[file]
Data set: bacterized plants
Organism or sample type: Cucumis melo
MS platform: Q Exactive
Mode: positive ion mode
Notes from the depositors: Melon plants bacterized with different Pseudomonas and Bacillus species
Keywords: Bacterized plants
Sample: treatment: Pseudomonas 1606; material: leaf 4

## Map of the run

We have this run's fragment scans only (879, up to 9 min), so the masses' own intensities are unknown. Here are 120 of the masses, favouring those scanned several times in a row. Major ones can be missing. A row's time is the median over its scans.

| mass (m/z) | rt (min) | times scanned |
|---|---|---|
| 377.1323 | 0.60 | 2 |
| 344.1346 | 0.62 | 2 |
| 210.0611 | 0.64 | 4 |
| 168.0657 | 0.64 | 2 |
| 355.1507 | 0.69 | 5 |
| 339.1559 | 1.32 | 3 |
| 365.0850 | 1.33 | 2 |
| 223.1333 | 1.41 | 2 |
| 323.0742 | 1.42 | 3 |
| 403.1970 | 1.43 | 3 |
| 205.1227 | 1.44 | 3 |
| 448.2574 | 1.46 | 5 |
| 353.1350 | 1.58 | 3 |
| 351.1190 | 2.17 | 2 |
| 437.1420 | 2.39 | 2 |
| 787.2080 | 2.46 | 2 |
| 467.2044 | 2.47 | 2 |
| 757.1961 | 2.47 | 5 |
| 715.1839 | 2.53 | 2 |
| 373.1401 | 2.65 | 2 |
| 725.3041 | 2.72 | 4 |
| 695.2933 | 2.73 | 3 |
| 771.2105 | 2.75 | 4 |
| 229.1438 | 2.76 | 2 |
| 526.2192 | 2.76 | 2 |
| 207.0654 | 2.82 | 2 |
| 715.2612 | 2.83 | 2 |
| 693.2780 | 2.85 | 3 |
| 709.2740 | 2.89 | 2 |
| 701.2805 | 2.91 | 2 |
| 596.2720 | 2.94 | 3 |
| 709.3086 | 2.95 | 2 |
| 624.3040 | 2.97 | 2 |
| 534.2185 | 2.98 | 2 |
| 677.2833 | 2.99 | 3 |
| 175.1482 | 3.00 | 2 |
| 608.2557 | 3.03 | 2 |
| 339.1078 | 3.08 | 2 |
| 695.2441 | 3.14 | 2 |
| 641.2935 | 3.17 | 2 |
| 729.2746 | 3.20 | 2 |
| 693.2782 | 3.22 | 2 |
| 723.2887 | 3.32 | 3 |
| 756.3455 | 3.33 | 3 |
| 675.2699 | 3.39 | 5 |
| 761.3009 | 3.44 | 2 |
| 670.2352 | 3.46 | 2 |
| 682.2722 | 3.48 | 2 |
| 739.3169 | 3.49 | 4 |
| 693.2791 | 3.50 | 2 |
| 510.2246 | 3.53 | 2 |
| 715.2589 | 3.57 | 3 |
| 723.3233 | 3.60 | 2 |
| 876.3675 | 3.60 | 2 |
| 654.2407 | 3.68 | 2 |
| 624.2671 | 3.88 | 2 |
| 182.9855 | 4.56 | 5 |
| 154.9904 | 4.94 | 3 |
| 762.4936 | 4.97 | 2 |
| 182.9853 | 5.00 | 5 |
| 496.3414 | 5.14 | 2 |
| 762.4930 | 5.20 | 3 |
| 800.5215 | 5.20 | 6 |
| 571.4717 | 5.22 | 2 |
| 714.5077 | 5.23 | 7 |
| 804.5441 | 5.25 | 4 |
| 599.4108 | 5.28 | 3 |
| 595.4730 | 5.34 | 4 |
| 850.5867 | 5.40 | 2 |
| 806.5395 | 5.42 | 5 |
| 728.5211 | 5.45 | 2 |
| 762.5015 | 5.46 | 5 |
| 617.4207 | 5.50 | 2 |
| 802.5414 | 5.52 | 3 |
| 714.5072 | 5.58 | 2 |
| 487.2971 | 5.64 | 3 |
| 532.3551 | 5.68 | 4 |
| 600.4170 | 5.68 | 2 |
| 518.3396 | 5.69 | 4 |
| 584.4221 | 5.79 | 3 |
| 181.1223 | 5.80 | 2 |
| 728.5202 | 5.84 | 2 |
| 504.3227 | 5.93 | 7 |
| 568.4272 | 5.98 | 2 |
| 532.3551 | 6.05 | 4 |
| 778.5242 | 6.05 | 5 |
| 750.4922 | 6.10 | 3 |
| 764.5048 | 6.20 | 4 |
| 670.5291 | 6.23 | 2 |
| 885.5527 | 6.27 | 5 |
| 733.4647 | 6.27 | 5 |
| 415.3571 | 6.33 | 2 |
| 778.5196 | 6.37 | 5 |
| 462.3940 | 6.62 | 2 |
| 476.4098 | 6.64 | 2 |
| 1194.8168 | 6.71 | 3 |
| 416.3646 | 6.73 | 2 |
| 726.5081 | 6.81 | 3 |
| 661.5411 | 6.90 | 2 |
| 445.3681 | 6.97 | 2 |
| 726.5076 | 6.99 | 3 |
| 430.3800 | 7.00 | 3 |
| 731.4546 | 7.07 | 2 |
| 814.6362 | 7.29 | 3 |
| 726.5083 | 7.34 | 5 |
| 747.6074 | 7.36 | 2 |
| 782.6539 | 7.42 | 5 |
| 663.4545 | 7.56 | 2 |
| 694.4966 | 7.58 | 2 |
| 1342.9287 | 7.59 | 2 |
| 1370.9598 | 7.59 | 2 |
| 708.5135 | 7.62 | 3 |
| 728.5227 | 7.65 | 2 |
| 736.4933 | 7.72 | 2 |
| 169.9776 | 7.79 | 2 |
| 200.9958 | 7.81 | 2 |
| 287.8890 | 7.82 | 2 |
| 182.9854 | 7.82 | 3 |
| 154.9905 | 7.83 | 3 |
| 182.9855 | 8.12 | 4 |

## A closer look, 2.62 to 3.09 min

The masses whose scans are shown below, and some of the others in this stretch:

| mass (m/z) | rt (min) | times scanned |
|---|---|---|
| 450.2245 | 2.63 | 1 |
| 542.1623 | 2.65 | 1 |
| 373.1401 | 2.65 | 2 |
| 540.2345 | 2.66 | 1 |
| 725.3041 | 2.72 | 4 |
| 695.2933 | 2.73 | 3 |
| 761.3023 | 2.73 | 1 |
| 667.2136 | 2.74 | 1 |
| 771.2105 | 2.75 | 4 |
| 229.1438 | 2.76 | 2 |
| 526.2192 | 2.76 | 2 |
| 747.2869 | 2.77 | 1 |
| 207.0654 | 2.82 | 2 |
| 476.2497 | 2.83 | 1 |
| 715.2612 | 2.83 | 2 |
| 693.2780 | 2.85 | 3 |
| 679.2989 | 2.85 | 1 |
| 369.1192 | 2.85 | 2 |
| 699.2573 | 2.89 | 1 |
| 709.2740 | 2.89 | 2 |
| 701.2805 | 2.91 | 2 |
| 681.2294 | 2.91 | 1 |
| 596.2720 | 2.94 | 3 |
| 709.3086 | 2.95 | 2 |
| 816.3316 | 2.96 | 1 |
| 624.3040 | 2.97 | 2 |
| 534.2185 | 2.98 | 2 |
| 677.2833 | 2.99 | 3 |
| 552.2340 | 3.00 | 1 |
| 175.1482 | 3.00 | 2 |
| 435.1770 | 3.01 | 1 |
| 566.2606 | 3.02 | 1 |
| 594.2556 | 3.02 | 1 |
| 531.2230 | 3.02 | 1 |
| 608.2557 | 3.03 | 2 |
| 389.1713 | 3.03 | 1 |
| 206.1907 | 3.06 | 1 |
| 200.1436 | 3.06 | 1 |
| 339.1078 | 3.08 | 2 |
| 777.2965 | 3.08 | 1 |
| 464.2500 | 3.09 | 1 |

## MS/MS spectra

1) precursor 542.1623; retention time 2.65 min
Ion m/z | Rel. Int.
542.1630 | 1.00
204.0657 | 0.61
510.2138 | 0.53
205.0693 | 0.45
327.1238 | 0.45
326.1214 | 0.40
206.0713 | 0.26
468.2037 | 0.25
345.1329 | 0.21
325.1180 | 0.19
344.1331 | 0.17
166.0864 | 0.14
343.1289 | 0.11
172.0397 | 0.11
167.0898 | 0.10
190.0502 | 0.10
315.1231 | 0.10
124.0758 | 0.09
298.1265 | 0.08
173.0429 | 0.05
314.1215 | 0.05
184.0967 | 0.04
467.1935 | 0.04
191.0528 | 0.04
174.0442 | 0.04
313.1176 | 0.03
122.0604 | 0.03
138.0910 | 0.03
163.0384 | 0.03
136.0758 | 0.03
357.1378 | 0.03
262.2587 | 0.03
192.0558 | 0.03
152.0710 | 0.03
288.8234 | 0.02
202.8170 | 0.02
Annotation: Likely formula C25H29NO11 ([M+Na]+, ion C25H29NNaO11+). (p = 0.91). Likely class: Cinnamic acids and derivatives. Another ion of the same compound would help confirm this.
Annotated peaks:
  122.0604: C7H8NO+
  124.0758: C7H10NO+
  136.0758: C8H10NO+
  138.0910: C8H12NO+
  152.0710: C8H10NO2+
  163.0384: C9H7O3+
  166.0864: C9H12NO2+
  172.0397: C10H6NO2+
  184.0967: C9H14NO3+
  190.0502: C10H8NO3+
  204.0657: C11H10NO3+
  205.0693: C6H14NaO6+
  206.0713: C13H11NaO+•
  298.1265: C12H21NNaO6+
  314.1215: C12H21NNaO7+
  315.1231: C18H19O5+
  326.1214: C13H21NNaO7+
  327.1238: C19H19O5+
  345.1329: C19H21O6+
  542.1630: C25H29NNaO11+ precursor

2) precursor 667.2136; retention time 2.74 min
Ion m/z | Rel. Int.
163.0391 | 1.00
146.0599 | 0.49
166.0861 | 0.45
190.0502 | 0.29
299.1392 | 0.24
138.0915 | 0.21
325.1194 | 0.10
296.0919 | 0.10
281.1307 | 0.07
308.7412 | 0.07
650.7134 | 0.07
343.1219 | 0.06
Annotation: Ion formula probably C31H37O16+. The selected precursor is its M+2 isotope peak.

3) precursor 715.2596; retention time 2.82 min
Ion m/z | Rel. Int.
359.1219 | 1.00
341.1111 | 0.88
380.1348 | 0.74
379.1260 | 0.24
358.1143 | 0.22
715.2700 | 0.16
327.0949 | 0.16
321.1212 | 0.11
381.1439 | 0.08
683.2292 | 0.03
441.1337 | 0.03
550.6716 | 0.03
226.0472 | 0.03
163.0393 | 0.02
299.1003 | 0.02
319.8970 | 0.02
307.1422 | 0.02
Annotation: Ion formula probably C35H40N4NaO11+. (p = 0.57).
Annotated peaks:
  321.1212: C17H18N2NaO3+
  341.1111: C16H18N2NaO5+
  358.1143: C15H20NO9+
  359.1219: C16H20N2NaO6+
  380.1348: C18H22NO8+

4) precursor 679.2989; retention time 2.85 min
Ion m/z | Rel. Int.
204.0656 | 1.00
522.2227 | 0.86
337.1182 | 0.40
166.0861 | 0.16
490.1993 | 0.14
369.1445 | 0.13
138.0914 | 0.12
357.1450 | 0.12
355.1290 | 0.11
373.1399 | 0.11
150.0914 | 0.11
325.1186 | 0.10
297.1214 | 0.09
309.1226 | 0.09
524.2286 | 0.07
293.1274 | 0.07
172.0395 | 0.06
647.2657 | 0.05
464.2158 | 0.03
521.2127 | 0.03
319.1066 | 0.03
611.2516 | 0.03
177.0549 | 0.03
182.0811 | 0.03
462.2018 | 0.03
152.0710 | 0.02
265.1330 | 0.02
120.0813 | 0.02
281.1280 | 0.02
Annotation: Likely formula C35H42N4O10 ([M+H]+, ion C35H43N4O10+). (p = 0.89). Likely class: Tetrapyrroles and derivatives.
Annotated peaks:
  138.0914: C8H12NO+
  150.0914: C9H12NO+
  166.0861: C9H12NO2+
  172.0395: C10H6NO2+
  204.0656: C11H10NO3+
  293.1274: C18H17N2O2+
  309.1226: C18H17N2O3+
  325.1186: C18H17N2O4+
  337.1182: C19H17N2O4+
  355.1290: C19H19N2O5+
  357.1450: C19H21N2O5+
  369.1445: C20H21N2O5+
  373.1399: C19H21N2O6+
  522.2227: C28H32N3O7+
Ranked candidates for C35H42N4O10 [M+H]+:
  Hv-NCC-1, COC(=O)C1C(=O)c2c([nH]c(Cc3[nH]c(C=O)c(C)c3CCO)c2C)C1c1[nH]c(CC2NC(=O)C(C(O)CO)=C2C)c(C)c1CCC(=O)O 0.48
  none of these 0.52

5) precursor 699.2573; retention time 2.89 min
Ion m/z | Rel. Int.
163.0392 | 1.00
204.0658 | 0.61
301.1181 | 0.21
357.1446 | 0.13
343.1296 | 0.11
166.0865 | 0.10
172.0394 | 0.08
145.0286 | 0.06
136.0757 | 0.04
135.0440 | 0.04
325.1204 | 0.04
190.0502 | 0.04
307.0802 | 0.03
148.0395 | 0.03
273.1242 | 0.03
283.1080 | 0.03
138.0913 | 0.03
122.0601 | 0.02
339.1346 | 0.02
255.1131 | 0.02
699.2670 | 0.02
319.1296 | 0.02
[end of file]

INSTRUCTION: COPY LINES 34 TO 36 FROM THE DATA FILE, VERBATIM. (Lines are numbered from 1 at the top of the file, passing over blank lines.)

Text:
| 771.2105 | 2.75 | 4 |
| 229.1438 | 2.76 | 2 |
| 526.2192 | 2.76 | 2 |